YouTube, in its ongoing attempt to defend itself against Viacom’s billion-dollar copyright infringement lawsuit, on Oct. 17 asked a court to help it obtain documents from Viacom’s hired copyright enforcers at BayTSP.
We heard about the court filing through a news story on MarketWatch and were able to pull it up for your perusing here (PDF). YouTube alleges that examining BayTSP records will show that YouTube acted promptly and properly on all copyright takedown notices and that Viacom wasn’t as innocent as its lawsuit would suggest. It’s all a little whiny and perhaps even nit-picky, but I guess if you were being sued for that much money you’d be mired in the details, too.
YouTube says it’s been after BayTSP for nine months to get it to turn over these documents, but after many calls, letters and excuses it wants the court to get involved. The documents, according to YouTube, will ultimately help prove its case, that the copyright holder, rather than the video host, is best equipped to figure out whether a video infringes copyright.
Some of the main points YouTube makes are listed below:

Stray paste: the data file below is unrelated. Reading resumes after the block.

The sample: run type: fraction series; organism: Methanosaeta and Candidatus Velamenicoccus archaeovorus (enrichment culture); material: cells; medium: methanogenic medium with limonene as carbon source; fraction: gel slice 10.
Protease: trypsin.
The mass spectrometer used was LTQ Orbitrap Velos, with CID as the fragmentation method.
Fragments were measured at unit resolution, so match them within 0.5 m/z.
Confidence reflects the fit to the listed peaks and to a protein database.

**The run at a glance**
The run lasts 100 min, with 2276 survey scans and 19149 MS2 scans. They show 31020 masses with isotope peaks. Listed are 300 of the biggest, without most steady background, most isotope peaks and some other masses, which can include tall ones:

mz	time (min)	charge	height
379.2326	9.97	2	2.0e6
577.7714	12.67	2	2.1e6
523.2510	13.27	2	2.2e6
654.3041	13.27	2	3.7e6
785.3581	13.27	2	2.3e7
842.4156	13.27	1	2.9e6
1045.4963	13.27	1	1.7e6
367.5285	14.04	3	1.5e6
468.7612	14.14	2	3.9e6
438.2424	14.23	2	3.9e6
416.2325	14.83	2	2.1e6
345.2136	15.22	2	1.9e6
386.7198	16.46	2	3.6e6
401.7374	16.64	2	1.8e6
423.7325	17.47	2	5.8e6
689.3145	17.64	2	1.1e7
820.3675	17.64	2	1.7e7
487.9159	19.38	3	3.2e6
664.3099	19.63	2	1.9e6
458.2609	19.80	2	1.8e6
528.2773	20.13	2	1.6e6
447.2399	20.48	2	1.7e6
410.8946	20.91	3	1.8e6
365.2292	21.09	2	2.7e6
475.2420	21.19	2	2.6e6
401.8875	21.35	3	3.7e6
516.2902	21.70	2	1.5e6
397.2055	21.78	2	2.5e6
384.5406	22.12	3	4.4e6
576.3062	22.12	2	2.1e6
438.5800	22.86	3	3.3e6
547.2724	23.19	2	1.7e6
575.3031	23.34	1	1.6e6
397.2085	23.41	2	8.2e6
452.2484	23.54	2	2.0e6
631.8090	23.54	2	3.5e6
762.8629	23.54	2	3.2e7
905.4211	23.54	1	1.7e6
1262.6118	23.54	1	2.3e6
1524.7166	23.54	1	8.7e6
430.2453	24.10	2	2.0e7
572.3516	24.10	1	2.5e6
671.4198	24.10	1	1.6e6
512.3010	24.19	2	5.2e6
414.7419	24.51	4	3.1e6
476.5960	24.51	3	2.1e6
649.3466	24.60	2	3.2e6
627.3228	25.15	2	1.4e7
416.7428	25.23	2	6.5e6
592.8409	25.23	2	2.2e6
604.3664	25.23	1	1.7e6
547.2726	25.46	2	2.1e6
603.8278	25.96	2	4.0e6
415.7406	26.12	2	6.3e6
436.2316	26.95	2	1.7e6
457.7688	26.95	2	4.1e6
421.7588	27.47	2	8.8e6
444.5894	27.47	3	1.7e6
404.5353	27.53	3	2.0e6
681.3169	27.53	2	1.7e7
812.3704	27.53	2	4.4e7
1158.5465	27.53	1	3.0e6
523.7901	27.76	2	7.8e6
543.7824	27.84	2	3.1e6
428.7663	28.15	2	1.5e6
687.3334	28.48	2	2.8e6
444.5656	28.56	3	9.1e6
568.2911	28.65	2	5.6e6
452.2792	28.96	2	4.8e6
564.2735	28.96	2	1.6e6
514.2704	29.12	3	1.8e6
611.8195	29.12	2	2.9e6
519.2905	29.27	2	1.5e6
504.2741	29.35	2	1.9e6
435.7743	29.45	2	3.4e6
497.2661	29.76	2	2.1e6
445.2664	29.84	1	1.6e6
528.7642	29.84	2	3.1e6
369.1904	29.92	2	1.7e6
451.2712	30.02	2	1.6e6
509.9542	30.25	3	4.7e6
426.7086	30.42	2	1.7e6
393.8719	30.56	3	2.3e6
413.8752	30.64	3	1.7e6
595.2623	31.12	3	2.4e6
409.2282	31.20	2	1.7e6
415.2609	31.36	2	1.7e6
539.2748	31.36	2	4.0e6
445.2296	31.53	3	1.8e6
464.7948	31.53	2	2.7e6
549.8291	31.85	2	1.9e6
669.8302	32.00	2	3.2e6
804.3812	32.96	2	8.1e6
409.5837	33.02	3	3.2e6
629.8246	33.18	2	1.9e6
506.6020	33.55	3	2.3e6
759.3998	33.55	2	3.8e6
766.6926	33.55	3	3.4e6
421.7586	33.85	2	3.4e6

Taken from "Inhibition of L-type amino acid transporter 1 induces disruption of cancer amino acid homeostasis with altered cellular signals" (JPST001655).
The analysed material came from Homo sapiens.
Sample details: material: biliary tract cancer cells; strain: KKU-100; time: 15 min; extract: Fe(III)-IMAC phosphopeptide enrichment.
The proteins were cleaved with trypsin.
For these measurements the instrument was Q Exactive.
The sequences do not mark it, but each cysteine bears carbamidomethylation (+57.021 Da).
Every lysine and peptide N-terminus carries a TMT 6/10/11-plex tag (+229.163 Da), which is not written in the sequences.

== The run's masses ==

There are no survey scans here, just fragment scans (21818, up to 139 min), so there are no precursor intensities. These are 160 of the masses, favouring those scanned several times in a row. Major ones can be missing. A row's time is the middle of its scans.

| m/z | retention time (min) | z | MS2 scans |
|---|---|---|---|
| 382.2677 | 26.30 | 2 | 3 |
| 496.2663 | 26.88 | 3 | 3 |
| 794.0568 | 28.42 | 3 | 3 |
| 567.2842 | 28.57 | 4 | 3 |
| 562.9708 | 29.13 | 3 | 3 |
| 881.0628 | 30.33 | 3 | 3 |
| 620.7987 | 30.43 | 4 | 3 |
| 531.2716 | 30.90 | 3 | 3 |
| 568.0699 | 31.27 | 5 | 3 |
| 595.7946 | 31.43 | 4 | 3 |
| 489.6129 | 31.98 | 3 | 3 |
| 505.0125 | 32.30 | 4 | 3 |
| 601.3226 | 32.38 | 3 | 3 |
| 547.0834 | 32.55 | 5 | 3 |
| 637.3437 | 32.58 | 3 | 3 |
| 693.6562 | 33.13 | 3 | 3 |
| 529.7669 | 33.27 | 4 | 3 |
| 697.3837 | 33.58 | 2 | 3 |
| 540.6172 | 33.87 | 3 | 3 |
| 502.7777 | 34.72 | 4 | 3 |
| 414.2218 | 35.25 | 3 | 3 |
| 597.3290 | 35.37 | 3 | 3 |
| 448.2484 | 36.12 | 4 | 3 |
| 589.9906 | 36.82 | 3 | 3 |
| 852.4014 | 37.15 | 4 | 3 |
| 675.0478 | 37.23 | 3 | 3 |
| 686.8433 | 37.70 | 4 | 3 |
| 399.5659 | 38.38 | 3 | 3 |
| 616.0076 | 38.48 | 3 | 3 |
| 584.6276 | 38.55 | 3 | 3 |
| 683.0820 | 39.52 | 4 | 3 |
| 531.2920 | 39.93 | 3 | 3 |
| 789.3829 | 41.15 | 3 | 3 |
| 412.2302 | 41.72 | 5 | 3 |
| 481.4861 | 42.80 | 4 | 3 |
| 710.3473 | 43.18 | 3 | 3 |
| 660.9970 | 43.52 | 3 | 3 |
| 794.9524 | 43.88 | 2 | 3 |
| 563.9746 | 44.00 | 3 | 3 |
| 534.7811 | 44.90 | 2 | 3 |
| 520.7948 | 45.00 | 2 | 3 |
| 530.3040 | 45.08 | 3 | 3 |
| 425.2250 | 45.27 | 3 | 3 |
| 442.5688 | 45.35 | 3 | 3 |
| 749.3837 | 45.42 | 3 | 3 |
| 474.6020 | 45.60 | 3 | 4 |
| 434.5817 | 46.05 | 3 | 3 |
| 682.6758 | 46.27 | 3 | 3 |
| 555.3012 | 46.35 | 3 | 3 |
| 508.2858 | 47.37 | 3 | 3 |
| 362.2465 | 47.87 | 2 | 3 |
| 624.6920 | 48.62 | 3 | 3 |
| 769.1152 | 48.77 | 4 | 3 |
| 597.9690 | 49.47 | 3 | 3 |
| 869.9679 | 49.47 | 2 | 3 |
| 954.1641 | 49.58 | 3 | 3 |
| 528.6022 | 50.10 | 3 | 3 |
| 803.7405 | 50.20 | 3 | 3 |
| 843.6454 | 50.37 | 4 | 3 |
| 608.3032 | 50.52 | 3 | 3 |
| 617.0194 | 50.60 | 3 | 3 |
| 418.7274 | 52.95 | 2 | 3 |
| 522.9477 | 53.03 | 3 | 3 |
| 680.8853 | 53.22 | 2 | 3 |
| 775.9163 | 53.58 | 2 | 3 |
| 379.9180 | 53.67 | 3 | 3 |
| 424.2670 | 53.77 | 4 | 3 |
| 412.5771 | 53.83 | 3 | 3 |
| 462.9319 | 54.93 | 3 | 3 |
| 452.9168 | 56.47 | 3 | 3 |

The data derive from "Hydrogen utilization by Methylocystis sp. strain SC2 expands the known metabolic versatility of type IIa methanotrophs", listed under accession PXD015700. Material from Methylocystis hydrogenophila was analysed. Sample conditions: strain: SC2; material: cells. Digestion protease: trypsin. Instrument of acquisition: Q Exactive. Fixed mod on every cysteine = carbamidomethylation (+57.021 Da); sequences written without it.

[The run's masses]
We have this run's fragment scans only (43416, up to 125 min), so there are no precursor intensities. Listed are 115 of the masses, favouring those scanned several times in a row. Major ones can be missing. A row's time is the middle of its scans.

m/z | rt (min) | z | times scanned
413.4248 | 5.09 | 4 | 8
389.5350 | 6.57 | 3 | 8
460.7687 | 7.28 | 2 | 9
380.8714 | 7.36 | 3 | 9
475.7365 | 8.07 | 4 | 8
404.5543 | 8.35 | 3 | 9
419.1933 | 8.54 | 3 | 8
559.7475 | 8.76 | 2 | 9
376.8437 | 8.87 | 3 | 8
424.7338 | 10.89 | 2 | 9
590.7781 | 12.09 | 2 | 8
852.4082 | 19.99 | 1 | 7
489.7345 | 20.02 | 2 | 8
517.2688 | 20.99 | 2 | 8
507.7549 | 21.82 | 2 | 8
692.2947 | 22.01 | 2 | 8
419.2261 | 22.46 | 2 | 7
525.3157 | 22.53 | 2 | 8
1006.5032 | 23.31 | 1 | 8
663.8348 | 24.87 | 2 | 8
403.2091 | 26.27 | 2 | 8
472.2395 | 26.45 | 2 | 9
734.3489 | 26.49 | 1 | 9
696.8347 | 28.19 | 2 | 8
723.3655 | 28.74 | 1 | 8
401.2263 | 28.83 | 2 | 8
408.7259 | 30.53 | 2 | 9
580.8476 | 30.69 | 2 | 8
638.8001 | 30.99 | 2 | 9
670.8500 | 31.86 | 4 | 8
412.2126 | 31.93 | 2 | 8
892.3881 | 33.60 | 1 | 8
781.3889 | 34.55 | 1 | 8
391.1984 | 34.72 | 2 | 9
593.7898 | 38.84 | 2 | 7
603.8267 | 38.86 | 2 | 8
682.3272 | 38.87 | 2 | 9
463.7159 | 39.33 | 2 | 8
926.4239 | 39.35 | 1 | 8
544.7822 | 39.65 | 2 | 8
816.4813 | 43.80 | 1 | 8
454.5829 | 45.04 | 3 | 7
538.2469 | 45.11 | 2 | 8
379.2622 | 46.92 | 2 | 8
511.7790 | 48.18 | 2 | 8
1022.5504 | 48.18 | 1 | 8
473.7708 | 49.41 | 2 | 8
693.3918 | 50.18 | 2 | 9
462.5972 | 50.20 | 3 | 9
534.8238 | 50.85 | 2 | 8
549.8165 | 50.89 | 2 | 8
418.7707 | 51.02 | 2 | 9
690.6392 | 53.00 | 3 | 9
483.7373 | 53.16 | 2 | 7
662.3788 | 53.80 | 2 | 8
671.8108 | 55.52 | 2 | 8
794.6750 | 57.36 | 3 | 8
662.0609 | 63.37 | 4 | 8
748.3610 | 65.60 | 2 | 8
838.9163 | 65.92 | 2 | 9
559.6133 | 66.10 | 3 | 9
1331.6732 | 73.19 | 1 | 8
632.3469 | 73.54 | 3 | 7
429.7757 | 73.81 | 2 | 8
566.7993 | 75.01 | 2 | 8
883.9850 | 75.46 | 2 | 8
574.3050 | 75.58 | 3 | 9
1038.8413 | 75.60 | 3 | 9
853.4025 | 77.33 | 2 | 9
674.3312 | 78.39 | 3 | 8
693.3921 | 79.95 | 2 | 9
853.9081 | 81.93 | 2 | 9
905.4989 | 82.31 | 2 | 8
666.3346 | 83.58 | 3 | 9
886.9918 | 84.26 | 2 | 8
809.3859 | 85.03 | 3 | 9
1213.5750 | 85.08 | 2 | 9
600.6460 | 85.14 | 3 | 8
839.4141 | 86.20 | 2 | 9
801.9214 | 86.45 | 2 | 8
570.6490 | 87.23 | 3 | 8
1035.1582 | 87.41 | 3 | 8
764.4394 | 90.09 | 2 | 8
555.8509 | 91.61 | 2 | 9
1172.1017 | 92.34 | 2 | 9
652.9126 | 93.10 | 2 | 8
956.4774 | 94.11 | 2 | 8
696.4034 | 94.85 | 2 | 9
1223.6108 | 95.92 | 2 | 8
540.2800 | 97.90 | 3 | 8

“Documents from BayTSP regarding YouTube will demonstrate the folly of Plaintiffs’ position by showing that Viacom and other content owners themselves routinely upload their own video clips to YouTube, typically without disclosing their conduct, to reap the free promotional value that the service provides.”
“Among these will be Viacom’s communications with BayTSP directing it to withhold DMCA notices and allow allegedly infringing activity on YouTube to continue for months. YouTube believes Viacom did so in an attempt to overwhelm YouTube (and manipulate the news) by demanding removal of 100,000 clips all at once.”
“Given BayTSP’s considerable experience with the DMCA’s notice process, YouTube suspects that BayTSP’s deficient notices were no accident, and were instead directed by Viacom improperly to probe and undermine YouTube’s compliance efforts.”